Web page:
Neuropathic Arthropathy of the Ankle resulting from acute
trauma, even though rare, is reported in diabetic patients.
If detected late, it can cause permanent deformity and
disability. It can
also cause flap damage and can lead to amputation.
The aim of this article is to report a patient with
history of diabetis mellitus with acute neuropathic arthropathy
of left ankle joint which evolved over a short period of 6
weeks, following acute trauma.
A 38 years old diabetic male presented with history of
trivial fall and sustained a minimally displaced fracture of
left medial malleolus extending to the tibial plofound.
Since the episode was painless because of diabetic
peripheral neuropathy, patient came walking on the second day
with swelling of left ankle joint.
Below knee POP cast was given as a primary treatment. But since the ankle was totally painless, patient walked with
the cast and removed the POP on seventh day on his own. He returned after 6 weeks with gross swelling and deformity
of left ankle joint. But
it was totally painless. Radiograph
at 6 weeks showed non union of fracture medial malleolus with
gross disorganization of the ankle joint along with bony
patient was treated with ankle foot orthosis.
Follow up radiograph showed non union of medial malleolus,
but consolidation of other fragments.
This article stresses to be aware of this particular
condition; and even though rare, it should be suspected in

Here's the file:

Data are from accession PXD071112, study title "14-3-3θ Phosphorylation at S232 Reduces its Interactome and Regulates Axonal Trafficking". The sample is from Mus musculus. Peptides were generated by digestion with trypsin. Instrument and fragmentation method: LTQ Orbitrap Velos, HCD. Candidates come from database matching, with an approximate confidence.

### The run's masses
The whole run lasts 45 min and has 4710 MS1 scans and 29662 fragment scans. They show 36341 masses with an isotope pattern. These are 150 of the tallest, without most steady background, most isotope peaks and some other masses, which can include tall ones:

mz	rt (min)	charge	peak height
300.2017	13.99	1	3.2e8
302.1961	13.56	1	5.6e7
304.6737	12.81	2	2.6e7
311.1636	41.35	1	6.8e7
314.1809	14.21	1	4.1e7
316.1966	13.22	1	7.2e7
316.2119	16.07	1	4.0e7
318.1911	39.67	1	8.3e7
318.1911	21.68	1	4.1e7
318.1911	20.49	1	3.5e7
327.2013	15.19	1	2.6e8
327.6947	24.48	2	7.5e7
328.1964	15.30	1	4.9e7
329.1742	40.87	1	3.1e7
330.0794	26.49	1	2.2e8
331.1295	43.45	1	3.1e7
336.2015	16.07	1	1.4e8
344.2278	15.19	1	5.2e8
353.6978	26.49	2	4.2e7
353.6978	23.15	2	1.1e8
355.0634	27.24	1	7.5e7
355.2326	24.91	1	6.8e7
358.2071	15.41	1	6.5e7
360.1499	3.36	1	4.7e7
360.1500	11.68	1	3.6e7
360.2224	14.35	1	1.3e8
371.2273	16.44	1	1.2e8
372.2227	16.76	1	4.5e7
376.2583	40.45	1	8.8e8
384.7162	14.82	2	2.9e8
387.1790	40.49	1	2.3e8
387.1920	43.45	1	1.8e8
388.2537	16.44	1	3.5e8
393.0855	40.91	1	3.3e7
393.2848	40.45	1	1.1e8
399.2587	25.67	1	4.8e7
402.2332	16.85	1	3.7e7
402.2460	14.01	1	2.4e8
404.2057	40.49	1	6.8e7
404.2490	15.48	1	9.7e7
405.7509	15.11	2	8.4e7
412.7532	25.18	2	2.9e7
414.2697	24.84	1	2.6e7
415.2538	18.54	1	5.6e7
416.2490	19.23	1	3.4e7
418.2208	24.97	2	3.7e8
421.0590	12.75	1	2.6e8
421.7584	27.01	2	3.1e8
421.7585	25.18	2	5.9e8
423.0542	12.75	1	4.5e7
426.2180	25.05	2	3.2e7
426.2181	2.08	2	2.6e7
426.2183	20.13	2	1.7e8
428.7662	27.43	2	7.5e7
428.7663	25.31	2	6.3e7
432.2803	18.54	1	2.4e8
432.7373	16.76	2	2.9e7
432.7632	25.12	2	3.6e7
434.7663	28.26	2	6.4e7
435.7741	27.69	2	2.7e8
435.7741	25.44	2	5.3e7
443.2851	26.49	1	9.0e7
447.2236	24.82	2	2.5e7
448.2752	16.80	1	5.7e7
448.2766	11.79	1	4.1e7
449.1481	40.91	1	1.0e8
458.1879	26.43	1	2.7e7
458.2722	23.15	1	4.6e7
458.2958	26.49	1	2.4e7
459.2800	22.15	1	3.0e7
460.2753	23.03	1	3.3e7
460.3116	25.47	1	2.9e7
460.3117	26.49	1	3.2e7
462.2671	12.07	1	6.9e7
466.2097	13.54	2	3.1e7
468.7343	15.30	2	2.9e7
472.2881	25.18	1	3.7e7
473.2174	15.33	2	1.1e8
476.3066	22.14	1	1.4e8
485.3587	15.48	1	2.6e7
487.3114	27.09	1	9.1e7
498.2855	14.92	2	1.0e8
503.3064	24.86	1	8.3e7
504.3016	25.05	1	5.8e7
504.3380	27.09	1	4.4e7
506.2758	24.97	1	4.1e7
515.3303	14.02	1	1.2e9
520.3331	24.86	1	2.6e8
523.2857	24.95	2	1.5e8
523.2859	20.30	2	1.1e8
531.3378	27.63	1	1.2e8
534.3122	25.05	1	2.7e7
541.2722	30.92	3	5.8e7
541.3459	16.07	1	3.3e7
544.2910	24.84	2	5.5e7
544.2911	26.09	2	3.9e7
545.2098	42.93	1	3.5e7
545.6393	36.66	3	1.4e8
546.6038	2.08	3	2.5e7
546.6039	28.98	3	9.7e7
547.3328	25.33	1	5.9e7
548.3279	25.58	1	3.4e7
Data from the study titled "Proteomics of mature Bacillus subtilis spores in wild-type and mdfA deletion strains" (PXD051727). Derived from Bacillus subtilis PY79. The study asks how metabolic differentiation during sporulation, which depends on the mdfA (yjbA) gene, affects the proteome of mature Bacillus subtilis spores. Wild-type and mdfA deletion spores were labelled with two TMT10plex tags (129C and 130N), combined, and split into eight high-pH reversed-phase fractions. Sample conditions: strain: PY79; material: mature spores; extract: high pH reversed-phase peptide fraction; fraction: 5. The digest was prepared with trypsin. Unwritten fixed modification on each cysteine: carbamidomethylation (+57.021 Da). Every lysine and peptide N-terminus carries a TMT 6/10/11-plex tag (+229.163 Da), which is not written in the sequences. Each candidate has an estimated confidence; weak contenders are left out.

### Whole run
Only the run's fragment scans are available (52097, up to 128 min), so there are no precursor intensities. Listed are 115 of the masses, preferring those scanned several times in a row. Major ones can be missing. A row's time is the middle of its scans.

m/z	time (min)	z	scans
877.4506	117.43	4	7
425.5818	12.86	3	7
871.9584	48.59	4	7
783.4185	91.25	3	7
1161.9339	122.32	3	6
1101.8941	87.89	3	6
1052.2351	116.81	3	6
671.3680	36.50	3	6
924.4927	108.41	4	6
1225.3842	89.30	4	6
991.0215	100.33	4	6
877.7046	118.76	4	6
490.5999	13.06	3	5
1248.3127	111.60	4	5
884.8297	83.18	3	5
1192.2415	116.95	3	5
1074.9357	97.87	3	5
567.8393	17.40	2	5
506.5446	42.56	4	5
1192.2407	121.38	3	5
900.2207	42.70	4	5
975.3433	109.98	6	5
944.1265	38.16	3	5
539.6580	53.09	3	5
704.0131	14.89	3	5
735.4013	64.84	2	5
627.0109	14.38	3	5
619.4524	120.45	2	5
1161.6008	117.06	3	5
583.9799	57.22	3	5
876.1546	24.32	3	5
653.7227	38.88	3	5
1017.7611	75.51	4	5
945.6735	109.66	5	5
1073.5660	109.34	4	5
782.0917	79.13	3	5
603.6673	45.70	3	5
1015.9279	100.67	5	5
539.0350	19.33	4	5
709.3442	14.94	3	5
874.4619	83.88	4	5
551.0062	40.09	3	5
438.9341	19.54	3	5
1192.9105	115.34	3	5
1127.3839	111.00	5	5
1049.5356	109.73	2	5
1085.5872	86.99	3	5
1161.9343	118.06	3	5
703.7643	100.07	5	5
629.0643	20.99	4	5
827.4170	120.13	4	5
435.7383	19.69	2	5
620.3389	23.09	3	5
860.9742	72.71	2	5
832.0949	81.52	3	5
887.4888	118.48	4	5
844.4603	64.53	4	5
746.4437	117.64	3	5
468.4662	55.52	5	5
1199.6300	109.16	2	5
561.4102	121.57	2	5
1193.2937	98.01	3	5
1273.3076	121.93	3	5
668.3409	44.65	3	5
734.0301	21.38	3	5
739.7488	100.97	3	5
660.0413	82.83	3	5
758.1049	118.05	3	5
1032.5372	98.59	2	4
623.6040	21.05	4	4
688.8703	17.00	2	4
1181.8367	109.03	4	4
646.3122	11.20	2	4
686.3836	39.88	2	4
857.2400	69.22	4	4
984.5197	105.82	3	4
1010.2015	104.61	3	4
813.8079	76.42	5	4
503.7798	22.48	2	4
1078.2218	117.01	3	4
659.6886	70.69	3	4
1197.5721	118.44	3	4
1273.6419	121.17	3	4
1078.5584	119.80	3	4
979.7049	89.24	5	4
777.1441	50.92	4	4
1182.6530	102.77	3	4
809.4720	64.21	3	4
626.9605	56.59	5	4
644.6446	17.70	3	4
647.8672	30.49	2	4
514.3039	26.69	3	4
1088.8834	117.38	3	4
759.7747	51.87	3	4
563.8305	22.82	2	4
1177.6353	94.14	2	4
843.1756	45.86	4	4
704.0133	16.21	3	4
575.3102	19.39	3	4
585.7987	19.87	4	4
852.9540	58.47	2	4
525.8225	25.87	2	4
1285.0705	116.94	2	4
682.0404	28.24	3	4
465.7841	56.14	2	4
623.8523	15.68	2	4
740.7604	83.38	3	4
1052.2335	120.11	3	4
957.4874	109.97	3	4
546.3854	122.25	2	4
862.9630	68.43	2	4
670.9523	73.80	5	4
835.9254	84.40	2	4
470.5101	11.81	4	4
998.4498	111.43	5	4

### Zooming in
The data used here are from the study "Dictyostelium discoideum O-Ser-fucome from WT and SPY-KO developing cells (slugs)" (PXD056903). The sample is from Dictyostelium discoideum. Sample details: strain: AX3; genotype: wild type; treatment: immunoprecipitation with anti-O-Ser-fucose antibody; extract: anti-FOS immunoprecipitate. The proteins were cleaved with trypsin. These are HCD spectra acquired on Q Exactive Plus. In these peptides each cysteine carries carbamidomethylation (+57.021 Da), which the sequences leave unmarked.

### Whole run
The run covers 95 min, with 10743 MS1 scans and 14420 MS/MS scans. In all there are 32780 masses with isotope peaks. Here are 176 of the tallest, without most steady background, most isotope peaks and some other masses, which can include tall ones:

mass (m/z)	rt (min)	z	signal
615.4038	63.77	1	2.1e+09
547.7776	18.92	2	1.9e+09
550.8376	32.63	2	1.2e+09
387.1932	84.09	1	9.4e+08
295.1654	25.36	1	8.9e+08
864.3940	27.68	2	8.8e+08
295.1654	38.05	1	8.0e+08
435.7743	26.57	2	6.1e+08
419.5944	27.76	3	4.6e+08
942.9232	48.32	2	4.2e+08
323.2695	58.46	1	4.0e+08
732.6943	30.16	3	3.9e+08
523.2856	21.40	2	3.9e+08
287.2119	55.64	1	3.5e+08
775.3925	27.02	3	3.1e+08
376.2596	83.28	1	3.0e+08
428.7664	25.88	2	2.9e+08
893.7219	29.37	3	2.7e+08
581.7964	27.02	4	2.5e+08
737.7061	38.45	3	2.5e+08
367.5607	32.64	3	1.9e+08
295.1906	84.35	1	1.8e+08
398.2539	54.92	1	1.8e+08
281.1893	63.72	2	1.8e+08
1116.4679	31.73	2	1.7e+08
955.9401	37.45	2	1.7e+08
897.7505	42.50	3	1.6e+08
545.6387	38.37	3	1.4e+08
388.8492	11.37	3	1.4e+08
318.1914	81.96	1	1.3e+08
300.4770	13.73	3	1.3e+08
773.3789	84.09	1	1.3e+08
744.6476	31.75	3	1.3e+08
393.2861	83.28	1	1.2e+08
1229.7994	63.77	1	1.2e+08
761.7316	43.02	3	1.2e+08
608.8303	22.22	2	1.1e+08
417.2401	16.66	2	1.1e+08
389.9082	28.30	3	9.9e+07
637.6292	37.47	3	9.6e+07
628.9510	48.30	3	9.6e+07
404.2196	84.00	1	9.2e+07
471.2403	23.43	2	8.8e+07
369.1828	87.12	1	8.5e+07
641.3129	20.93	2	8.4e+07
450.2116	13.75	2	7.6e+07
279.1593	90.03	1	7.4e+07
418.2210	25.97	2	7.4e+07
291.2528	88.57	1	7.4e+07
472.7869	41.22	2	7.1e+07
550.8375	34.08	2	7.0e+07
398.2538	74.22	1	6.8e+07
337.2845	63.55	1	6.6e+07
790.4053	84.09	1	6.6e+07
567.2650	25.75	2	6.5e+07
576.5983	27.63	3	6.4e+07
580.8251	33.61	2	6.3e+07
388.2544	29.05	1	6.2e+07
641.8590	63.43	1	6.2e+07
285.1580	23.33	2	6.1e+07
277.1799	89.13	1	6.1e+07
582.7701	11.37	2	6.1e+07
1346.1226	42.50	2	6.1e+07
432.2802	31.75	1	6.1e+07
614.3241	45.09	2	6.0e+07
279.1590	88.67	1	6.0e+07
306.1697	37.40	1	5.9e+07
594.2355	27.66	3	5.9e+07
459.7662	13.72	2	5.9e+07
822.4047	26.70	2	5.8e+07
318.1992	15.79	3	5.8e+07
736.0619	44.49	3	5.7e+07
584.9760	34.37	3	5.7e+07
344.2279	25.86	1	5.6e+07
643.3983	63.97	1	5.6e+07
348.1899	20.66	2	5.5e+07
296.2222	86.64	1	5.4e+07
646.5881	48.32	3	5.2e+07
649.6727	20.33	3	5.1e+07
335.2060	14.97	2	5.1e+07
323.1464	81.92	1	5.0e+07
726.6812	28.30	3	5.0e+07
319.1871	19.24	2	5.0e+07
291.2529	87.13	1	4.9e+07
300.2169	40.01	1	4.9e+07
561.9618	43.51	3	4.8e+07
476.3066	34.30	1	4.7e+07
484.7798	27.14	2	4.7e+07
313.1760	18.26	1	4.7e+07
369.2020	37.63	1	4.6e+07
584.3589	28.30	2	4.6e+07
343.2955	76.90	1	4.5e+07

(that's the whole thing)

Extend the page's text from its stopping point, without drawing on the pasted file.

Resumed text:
diabetic patients with acute injuries.
Late diagnosis will result in disability and deformity. Awareness about the existence of this condition will avoid
chances of missed diagnosis.
Keywords: acute neuropathic arthropathy; ankle joint; diabetis mellitus;
neuropathy; acute injury.
neuropathic arthropathy is a rare complication of acute trauma
to ankle and foot. It is reported in diabetic patients1. Many surgeons fail to
diagnose it in the initial stage, untill full grown neuropathic
arthropathy sets in. Delay
in diagnosis will result in gross deformity and disability2.
The real incidence of acute neuropathic arthropathy has
not been estimated because of the diagnostic difficulties3.
The recommended treatment of acute neuropathic
arthropathy is non weight bearing immobilization for at least 3
months 4, 2, . Diabetic patients do have higher incidence of
incordination in the lower limbs due to neuropathy and are
likely to have frequent falls5. Due to greater weight
transmission, acute neuropathic arthropathy of foot and
ankle is likely to take longer time to heal 1.
Body weight, body mass index and duration of diabetis are